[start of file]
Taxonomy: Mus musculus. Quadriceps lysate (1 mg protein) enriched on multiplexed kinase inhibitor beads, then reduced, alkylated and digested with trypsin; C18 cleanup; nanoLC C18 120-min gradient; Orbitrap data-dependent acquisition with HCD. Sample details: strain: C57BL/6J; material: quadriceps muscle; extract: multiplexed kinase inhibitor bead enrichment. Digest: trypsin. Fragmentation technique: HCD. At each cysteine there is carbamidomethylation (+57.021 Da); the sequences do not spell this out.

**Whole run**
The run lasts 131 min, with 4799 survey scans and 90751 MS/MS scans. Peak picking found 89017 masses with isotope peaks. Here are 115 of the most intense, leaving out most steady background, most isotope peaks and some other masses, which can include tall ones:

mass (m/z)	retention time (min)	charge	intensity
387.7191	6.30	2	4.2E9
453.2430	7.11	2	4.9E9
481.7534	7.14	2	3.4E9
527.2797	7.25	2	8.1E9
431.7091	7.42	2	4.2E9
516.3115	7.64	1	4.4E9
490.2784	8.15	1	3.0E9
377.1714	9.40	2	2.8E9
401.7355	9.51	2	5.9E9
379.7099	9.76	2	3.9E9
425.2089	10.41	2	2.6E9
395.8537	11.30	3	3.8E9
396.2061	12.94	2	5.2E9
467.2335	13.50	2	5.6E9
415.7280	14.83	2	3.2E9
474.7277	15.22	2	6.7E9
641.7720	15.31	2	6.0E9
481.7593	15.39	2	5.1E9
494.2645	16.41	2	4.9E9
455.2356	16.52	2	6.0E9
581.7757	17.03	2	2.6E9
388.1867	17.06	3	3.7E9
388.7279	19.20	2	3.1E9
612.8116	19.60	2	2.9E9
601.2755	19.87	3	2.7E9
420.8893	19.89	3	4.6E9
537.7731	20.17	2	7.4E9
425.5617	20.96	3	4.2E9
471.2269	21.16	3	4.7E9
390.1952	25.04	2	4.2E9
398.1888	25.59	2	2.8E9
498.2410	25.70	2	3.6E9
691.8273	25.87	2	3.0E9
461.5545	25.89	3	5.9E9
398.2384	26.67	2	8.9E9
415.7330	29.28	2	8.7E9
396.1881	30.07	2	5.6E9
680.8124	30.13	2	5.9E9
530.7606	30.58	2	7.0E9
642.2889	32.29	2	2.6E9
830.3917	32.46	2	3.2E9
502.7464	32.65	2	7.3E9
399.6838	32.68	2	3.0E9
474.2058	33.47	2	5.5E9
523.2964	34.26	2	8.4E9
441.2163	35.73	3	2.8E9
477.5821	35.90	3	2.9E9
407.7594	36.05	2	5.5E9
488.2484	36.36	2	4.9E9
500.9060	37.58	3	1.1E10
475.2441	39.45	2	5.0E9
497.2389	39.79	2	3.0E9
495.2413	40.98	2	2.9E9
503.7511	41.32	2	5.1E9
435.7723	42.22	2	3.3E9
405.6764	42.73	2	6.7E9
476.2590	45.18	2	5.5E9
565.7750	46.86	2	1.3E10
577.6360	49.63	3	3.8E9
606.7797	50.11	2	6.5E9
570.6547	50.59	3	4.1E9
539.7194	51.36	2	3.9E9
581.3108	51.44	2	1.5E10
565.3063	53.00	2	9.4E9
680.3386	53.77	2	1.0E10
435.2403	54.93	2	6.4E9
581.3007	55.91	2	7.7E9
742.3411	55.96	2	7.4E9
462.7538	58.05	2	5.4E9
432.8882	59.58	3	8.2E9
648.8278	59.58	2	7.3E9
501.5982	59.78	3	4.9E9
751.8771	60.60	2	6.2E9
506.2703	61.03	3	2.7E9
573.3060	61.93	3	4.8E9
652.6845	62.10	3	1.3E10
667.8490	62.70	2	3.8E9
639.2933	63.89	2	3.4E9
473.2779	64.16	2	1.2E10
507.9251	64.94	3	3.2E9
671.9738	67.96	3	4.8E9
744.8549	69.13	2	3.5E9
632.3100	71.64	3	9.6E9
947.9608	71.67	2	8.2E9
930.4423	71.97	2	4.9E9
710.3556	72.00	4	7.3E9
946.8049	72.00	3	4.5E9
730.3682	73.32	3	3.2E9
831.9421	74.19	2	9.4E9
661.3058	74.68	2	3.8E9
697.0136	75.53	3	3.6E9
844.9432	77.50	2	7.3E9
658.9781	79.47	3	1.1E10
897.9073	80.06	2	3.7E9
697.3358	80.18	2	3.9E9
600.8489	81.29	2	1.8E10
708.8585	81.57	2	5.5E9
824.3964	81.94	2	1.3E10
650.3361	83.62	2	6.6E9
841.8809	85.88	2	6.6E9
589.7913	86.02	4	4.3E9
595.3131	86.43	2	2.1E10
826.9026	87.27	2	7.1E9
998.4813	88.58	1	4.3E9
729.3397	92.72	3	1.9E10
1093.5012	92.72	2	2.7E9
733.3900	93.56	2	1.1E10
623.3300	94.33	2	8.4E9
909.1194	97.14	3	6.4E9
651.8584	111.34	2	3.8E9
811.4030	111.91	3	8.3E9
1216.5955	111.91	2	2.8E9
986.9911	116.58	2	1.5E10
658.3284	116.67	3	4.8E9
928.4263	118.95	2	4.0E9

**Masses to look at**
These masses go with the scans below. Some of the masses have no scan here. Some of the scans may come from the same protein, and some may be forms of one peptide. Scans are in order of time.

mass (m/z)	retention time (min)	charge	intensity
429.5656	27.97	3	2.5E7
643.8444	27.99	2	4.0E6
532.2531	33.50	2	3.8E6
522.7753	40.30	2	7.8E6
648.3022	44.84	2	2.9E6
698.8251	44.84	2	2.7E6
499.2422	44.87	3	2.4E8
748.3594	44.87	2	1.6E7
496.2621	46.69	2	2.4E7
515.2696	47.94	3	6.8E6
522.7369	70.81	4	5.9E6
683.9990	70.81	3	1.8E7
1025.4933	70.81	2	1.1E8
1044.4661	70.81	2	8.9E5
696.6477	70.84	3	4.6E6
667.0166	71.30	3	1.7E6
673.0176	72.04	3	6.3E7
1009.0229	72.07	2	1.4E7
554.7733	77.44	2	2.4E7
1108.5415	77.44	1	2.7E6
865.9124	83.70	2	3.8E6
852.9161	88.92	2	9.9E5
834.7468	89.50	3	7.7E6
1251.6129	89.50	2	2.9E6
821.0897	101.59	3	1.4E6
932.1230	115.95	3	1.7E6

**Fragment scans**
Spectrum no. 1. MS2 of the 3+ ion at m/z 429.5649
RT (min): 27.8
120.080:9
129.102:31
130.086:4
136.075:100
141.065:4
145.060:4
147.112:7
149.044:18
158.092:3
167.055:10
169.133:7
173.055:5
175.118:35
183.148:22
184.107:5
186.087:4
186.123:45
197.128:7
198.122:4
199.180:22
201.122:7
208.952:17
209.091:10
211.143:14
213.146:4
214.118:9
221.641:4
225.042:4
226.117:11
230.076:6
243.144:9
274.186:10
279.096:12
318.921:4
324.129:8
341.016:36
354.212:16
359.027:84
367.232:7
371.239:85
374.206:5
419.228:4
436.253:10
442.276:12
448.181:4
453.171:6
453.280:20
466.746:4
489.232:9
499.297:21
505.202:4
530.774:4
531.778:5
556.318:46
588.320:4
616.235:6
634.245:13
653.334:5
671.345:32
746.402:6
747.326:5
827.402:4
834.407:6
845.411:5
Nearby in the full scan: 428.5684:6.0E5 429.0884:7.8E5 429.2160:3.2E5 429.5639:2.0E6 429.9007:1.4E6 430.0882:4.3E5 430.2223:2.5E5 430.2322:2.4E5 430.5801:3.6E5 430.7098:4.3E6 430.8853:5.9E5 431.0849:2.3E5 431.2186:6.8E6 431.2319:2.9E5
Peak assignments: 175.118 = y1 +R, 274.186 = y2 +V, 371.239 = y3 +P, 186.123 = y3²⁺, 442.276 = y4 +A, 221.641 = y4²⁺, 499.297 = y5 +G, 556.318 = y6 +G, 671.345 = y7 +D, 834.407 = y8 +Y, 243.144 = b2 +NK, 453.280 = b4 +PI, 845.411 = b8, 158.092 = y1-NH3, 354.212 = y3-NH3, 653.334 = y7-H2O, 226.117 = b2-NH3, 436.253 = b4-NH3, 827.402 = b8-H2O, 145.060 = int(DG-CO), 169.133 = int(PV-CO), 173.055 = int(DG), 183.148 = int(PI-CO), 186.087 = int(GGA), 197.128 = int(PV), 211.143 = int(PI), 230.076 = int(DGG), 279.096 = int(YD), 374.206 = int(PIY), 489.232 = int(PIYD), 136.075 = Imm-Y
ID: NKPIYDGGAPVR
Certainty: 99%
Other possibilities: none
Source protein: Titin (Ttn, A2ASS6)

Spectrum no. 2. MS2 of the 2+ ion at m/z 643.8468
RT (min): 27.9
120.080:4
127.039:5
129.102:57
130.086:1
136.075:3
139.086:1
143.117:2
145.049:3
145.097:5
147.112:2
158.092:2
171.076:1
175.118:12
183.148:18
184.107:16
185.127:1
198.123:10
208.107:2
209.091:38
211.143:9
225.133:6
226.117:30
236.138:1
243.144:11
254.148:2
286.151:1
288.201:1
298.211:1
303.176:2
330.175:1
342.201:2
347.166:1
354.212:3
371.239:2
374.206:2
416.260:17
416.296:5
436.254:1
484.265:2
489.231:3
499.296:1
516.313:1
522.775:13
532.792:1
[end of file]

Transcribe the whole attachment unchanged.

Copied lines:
Taxonomy: Mus musculus. Quadriceps lysate (1 mg protein) enriched on multiplexed kinase inhibitor beads, then reduced, alkylated and digested with trypsin; C18 cleanup; nanoLC C18 120-min gradient; Orbitrap data-dependent acquisition with HCD. Sample details: strain: C57BL/6J; material: quadriceps muscle; extract: multiplexed kinase inhibitor bead enrichment. Digest: trypsin. Fragmentation technique: HCD. At each cysteine there is carbamidomethylation (+57.021 Da); the sequences do not spell this out.

**Whole run**
The run lasts 131 min, with 4799 survey scans and 90751 MS/MS scans. Peak picking found 89017 masses with isotope peaks. Here are 115 of the most intense, leaving out most steady background, most isotope peaks and some other masses, which can include tall ones:

mass (m/z)	retention time (min)	charge	intensity
387.7191	6.30	2	4.2E9
453.2430	7.11	2	4.9E9
481.7534	7.14	2	3.4E9
527.2797	7.25	2	8.1E9
431.7091	7.42	2	4.2E9
516.3115	7.64	1	4.4E9
490.2784	8.15	1	3.0E9
377.1714	9.40	2	2.8E9
401.7355	9.51	2	5.9E9
379.7099	9.76	2	3.9E9
425.2089	10.41	2	2.6E9
395.8537	11.30	3	3.8E9
396.2061	12.94	2	5.2E9
467.2335	13.50	2	5.6E9
415.7280	14.83	2	3.2E9
474.7277	15.22	2	6.7E9
641.7720	15.31	2	6.0E9
481.7593	15.39	2	5.1E9
494.2645	16.41	2	4.9E9
455.2356	16.52	2	6.0E9
581.7757	17.03	2	2.6E9
388.1867	17.06	3	3.7E9
388.7279	19.20	2	3.1E9
612.8116	19.60	2	2.9E9
601.2755	19.87	3	2.7E9
420.8893	19.89	3	4.6E9
537.7731	20.17	2	7.4E9
425.5617	20.96	3	4.2E9
471.2269	21.16	3	4.7E9
390.1952	25.04	2	4.2E9
398.1888	25.59	2	2.8E9
498.2410	25.70	2	3.6E9
691.8273	25.87	2	3.0E9
461.5545	25.89	3	5.9E9
398.2384	26.67	2	8.9E9
415.7330	29.28	2	8.7E9
396.1881	30.07	2	5.6E9
680.8124	30.13	2	5.9E9
530.7606	30.58	2	7.0E9
642.2889	32.29	2	2.6E9
830.3917	32.46	2	3.2E9
502.7464	32.65	2	7.3E9
399.6838	32.68	2	3.0E9
474.2058	33.47	2	5.5E9
523.2964	34.26	2	8.4E9
441.2163	35.73	3	2.8E9
477.5821	35.90	3	2.9E9
407.7594	36.05	2	5.5E9
488.2484	36.36	2	4.9E9
500.9060	37.58	3	1.1E10
475.2441	39.45	2	5.0E9
497.2389	39.79	2	3.0E9
495.2413	40.98	2	2.9E9
503.7511	41.32	2	5.1E9
435.7723	42.22	2	3.3E9
405.6764	42.73	2	6.7E9
476.2590	45.18	2	5.5E9
565.7750	46.86	2	1.3E10
577.6360	49.63	3	3.8E9
606.7797	50.11	2	6.5E9
570.6547	50.59	3	4.1E9
539.7194	51.36	2	3.9E9
581.3108	51.44	2	1.5E10
565.3063	53.00	2	9.4E9
680.3386	53.77	2	1.0E10
435.2403	54.93	2	6.4E9
581.3007	55.91	2	7.7E9
742.3411	55.96	2	7.4E9
462.7538	58.05	2	5.4E9
432.8882	59.58	3	8.2E9
648.8278	59.58	2	7.3E9
501.5982	59.78	3	4.9E9
751.8771	60.60	2	6.2E9
506.2703	61.03	3	2.7E9
573.3060	61.93	3	4.8E9
652.6845	62.10	3	1.3E10
667.8490	62.70	2	3.8E9
639.2933	63.89	2	3.4E9
473.2779	64.16	2	1.2E10
507.9251	64.94	3	3.2E9
671.9738	67.96	3	4.8E9
744.8549	69.13	2	3.5E9
632.3100	71.64	3	9.6E9
947.9608	71.67	2	8.2E9
930.4423	71.97	2	4.9E9
710.3556	72.00	4	7.3E9
946.8049	72.00	3	4.5E9
730.3682	73.32	3	3.2E9
831.9421	74.19	2	9.4E9
661.3058	74.68	2	3.8E9
697.0136	75.53	3	3.6E9
844.9432	77.50	2	7.3E9
658.9781	79.47	3	1.1E10
897.9073	80.06	2	3.7E9
697.3358	80.18	2	3.9E9
600.8489	81.29	2	1.8E10
708.8585	81.57	2	5.5E9
824.3964	81.94	2	1.3E10
650.3361	83.62	2	6.6E9
841.8809	85.88	2	6.6E9
589.7913	86.02	4	4.3E9
595.3131	86.43	2	2.1E10
826.9026	87.27	2	7.1E9
998.4813	88.58	1	4.3E9
729.3397	92.72	3	1.9E10
1093.5012	92.72	2	2.7E9
733.3900	93.56	2	1.1E10
623.3300	94.33	2	8.4E9
909.1194	97.14	3	6.4E9
651.8584	111.34	2	3.8E9
811.4030	111.91	3	8.3E9
1216.5955	111.91	2	2.8E9
986.9911	116.58	2	1.5E10
658.3284	116.67	3	4.8E9
928.4263	118.95	2	4.0E9

**Masses to look at**
These masses go with the scans below. Some of the masses have no scan here. Some of the scans may come from the same protein, and some may be forms of one peptide. Scans are in order of time.

mass (m/z)	retention time (min)	charge	intensity
429.5656	27.97	3	2.5E7
643.8444	27.99	2	4.0E6
532.2531	33.50	2	3.8E6
522.7753	40.30	2	7.8E6
648.3022	44.84	2	2.9E6
698.8251	44.84	2	2.7E6
499.2422	44.87	3	2.4E8
748.3594	44.87	2	1.6E7
496.2621	46.69	2	2.4E7
515.2696	47.94	3	6.8E6
522.7369	70.81	4	5.9E6
683.9990	70.81	3	1.8E7
1025.4933	70.81	2	1.1E8
1044.4661	70.81	2	8.9E5
696.6477	70.84	3	4.6E6
667.0166	71.30	3	1.7E6
673.0176	72.04	3	6.3E7
1009.0229	72.07	2	1.4E7
554.7733	77.44	2	2.4E7
1108.5415	77.44	1	2.7E6
865.9124	83.70	2	3.8E6
852.9161	88.92	2	9.9E5
834.7468	89.50	3	7.7E6
1251.6129	89.50	2	2.9E6
821.0897	101.59	3	1.4E6
932.1230	115.95	3	1.7E6

**Fragment scans**
Spectrum no. 1. MS2 of the 3+ ion at m/z 429.5649
RT (min): 27.8
120.080:9
129.102:31
130.086:4
136.075:100
141.065:4
145.060:4
147.112:7
149.044:18
158.092:3
167.055:10
169.133:7
173.055:5
175.118:35
183.148:22
184.107:5
186.087:4
186.123:45
197.128:7
198.122:4
199.180:22
201.122:7
208.952:17
209.091:10
211.143:14
213.146:4
214.118:9
221.641:4
225.042:4
226.117:11
230.076:6
243.144:9
274.186:10
279.096:12
318.921:4
324.129:8
341.016:36
354.212:16
359.027:84
367.232:7
371.239:85
374.206:5
419.228:4
436.253:10
442.276:12
448.181:4
453.171:6
453.280:20
466.746:4
489.232:9
499.297:21
505.202:4
530.774:4
531.778:5
556.318:46
588.320:4
616.235:6
634.245:13
653.334:5
671.345:32
746.402:6
747.326:5
827.402:4
834.407:6
845.411:5
Nearby in the full scan: 428.5684:6.0E5 429.0884:7.8E5 429.2160:3.2E5 429.5639:2.0E6 429.9007:1.4E6 430.0882:4.3E5 430.2223:2.5E5 430.2322:2.4E5 430.5801:3.6E5 430.7098:4.3E6 430.8853:5.9E5 431.0849:2.3E5 431.2186:6.8E6 431.2319:2.9E5
Peak assignments: 175.118 = y1 +R, 274.186 = y2 +V, 371.239 = y3 +P, 186.123 = y3²⁺, 442.276 = y4 +A, 221.641 = y4²⁺, 499.297 = y5 +G, 556.318 = y6 +G, 671.345 = y7 +D, 834.407 = y8 +Y, 243.144 = b2 +NK, 453.280 = b4 +PI, 845.411 = b8, 158.092 = y1-NH3, 354.212 = y3-NH3, 653.334 = y7-H2O, 226.117 = b2-NH3, 436.253 = b4-NH3, 827.402 = b8-H2O, 145.060 = int(DG-CO), 169.133 = int(PV-CO), 173.055 = int(DG), 183.148 = int(PI-CO), 186.087 = int(GGA), 197.128 = int(PV), 211.143 = int(PI), 230.076 = int(DGG), 279.096 = int(YD), 374.206 = int(PIY), 489.232 = int(PIYD), 136.075 = Imm-Y
ID: NKPIYDGGAPVR
Certainty: 99%
Other possibilities: none
Source protein: Titin (Ttn, A2ASS6)

Spectrum no. 2. MS2 of the 2+ ion at m/z 643.8468
RT (min): 27.9
120.080:4
127.039:5
129.102:57
130.086:1
136.075:3
139.086:1
143.117:2
145.049:3
145.097:5
147.112:2
158.092:2
171.076:1
175.118:12
183.148:18
184.107:16
185.127:1
198.123:10
208.107:2
209.091:38
211.143:9
225.133:6
226.117:30
236.138:1
243.144:11
254.148:2
286.151:1
288.201:1
298.211:1
303.176:2
330.175:1
342.201:2
347.166:1
354.212:3
371.239:2
374.206:2
416.260:17
416.296:5
436.254:1
484.265:2
489.231:3
499.296:1
516.313:1
522.775:13
532.792:1